Bucky focuses on Steve again, and searches his eyes. Steve doesn’t look afraid. He looks...He looks calm, like he knows what’s happening. Bucky’s mama is speaking in Latin, and when she says something in a sharp tone, Steve’s attention snaps to her. Bucky’s heart thuds in his chest, and he swallows, realising his mouth has gone dry.

His mama seems to ask Steve something, and the boy nods, just slightly. Bucky watches his ma’s shoulders drop, and then she removes her three fingers, and replaces them with her thumb on the same hand. She asks him another question, and Steve answers with his voice, this time, in English. “Witch,” he says, and his voice is stronger than before. Bucky’s mama just nods, seeming calm.

Bucky startles when both his mama and Bucky turn to look at him. Bucky shifts uncomfortably, and his mama asks Steve another question, looking in between them. Steve is hesitant to answer, Bucky can see that. But when he does, this time it’s in Latin, too. “ Particeps anima,” he whispers, and Bucky’s mama goes a bit pale, like this shocks her.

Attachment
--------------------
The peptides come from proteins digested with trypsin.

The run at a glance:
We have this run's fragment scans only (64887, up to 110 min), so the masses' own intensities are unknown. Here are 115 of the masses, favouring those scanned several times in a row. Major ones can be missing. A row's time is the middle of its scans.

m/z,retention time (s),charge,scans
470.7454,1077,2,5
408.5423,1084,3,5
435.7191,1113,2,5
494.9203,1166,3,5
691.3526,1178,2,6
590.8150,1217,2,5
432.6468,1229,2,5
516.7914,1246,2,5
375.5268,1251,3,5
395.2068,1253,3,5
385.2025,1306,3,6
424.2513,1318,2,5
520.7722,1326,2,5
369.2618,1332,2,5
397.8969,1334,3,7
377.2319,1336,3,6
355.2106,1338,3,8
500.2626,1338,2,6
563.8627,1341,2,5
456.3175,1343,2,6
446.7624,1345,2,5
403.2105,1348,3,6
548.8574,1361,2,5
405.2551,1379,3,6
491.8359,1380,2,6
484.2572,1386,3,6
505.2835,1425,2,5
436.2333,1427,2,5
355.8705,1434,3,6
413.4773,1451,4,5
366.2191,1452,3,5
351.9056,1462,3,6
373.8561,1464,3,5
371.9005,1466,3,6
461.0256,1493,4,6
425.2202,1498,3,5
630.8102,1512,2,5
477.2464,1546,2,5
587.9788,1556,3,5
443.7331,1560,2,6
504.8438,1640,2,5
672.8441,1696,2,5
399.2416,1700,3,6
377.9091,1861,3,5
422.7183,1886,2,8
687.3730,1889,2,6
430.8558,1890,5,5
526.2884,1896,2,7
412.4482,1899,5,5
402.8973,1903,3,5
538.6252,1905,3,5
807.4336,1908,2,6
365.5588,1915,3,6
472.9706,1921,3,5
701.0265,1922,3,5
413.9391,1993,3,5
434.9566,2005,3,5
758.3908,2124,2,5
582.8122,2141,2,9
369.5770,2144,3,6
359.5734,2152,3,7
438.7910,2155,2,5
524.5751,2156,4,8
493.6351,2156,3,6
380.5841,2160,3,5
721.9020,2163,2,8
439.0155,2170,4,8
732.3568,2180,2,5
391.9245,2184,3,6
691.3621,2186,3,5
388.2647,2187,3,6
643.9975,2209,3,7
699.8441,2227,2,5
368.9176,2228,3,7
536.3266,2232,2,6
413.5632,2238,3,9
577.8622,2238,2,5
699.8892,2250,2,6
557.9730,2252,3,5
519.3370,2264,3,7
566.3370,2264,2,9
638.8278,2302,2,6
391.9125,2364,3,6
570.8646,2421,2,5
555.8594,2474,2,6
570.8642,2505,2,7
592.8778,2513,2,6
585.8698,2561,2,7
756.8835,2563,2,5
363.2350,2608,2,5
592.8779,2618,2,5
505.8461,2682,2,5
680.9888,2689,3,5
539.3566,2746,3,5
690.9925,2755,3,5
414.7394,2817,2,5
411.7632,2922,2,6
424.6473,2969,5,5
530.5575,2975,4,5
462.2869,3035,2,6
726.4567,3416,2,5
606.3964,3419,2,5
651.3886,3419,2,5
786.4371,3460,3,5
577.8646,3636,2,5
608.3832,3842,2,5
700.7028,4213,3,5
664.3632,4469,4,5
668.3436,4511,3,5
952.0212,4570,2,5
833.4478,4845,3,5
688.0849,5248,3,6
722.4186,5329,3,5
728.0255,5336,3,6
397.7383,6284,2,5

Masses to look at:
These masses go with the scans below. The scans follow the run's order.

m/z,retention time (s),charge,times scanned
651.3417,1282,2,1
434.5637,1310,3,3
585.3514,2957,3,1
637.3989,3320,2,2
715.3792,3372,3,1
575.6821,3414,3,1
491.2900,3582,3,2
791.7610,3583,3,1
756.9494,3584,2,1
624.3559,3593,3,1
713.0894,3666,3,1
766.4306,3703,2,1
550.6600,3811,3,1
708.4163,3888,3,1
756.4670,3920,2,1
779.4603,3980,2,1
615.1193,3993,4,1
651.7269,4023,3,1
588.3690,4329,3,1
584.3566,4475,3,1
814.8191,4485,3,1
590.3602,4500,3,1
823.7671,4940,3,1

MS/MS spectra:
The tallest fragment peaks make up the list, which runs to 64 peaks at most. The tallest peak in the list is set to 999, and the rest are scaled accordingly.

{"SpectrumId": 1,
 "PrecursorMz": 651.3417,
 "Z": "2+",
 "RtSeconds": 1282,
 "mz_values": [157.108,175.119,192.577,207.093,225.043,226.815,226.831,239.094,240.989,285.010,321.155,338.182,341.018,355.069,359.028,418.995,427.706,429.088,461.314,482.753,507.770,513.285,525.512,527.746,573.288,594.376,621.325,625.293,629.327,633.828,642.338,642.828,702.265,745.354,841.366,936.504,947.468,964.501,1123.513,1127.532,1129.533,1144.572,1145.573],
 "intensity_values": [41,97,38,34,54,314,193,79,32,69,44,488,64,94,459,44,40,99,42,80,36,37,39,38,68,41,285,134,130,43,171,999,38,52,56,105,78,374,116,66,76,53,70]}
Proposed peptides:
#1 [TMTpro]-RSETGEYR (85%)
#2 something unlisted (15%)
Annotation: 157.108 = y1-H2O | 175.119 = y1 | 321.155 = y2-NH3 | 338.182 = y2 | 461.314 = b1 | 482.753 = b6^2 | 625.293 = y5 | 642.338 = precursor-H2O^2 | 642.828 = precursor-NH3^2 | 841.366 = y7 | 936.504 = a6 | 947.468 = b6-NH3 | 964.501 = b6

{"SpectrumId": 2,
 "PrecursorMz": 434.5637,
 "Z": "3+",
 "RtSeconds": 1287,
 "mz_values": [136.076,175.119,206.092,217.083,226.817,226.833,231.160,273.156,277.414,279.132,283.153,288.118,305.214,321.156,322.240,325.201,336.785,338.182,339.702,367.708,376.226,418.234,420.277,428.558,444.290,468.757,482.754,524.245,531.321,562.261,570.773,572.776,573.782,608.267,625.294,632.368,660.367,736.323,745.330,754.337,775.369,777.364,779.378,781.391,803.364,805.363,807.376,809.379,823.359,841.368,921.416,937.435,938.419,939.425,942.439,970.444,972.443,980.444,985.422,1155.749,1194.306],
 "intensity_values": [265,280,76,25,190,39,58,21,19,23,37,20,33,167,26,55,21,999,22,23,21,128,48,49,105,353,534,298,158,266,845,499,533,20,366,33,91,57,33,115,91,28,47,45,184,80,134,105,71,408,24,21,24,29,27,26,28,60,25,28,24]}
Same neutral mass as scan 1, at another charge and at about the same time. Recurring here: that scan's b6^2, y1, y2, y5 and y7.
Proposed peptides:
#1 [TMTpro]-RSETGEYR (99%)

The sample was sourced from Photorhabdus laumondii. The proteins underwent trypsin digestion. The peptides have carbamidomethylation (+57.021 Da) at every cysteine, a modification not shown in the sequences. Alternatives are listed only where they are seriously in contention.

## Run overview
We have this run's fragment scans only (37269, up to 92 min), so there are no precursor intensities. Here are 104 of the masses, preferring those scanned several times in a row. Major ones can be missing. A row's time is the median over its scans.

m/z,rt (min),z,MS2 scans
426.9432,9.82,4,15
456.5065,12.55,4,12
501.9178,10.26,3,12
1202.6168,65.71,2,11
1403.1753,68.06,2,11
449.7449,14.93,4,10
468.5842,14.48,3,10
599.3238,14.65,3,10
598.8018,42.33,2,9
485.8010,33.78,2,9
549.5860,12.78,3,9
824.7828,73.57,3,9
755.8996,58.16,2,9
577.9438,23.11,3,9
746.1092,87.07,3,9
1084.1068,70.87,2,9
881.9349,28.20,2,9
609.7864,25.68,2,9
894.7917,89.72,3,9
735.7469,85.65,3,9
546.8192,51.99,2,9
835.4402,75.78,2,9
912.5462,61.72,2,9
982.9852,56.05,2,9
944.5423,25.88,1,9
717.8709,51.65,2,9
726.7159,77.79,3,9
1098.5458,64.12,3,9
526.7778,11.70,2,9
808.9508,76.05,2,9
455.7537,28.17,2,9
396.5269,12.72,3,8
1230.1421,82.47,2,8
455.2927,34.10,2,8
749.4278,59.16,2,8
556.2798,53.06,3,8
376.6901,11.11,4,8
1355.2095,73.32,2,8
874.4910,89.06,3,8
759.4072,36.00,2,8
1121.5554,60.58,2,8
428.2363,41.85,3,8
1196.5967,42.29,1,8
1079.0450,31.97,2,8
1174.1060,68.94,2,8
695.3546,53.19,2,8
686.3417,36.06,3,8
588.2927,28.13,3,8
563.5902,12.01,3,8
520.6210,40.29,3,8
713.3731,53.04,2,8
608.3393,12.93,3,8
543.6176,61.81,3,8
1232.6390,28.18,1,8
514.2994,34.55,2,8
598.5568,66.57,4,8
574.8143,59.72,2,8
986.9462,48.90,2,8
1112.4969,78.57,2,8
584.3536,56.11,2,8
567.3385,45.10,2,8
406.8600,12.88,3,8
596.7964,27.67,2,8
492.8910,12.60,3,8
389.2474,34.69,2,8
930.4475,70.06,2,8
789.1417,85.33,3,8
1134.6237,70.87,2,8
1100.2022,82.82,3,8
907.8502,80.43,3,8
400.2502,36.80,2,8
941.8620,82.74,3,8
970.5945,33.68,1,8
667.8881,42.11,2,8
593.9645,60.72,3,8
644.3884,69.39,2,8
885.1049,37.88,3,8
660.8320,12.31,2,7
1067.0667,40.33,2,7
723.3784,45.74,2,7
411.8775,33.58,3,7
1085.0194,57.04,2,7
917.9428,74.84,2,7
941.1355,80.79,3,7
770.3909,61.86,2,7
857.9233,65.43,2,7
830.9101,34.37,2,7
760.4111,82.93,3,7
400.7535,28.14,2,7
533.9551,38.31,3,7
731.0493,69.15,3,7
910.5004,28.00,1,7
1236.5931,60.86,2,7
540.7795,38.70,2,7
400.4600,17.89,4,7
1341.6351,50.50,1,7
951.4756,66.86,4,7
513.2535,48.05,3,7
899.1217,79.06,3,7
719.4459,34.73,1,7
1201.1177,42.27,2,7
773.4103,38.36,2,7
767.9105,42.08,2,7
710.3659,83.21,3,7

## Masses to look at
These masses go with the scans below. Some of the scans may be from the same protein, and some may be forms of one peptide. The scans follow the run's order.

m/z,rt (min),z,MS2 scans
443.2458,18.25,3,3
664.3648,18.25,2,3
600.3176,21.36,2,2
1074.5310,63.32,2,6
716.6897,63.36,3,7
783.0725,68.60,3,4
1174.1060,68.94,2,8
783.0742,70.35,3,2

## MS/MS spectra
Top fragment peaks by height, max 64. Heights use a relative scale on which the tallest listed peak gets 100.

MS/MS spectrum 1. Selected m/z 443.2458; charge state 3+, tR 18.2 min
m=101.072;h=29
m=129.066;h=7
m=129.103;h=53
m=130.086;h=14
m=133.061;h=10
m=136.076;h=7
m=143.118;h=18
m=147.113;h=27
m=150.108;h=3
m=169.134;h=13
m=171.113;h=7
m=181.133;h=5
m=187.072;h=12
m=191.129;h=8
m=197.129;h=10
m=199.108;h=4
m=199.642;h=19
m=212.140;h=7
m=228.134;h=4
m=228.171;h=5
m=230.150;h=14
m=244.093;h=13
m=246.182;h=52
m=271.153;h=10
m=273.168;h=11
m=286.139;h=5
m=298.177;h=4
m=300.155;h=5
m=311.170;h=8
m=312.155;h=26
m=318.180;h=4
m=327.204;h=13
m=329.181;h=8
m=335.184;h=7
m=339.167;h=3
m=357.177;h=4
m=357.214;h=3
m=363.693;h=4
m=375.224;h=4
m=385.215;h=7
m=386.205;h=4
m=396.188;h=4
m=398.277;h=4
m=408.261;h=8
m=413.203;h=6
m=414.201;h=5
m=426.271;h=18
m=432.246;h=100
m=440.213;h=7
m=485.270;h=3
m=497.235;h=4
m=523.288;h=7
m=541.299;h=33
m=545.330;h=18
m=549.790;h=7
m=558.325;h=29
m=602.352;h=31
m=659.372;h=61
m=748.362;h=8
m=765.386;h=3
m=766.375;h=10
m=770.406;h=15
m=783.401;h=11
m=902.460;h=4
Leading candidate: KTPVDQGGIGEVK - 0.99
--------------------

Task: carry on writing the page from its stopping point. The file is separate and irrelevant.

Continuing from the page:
Bucky’s so confused, but he stays silent. Steve sighs and seems to melt back into the couch, like all his energy is gone. Bucky’s mama removes her hands and stands up. She holds out a hand to Bucky, and smiles gently at him. “It’s time for bed, Bucky,” she says.

Bucky doesn’t argue. But, “will he be here in the morning?” he asks.

His mama never replies. He falls asleep with a hammering heart, nerve endings tingling with awareness of the sleeping body in the lounge.


Steve’s not there in the morning. Bucky doesn’t see him again, not for eighteen years. When he does, it’s not on purpose.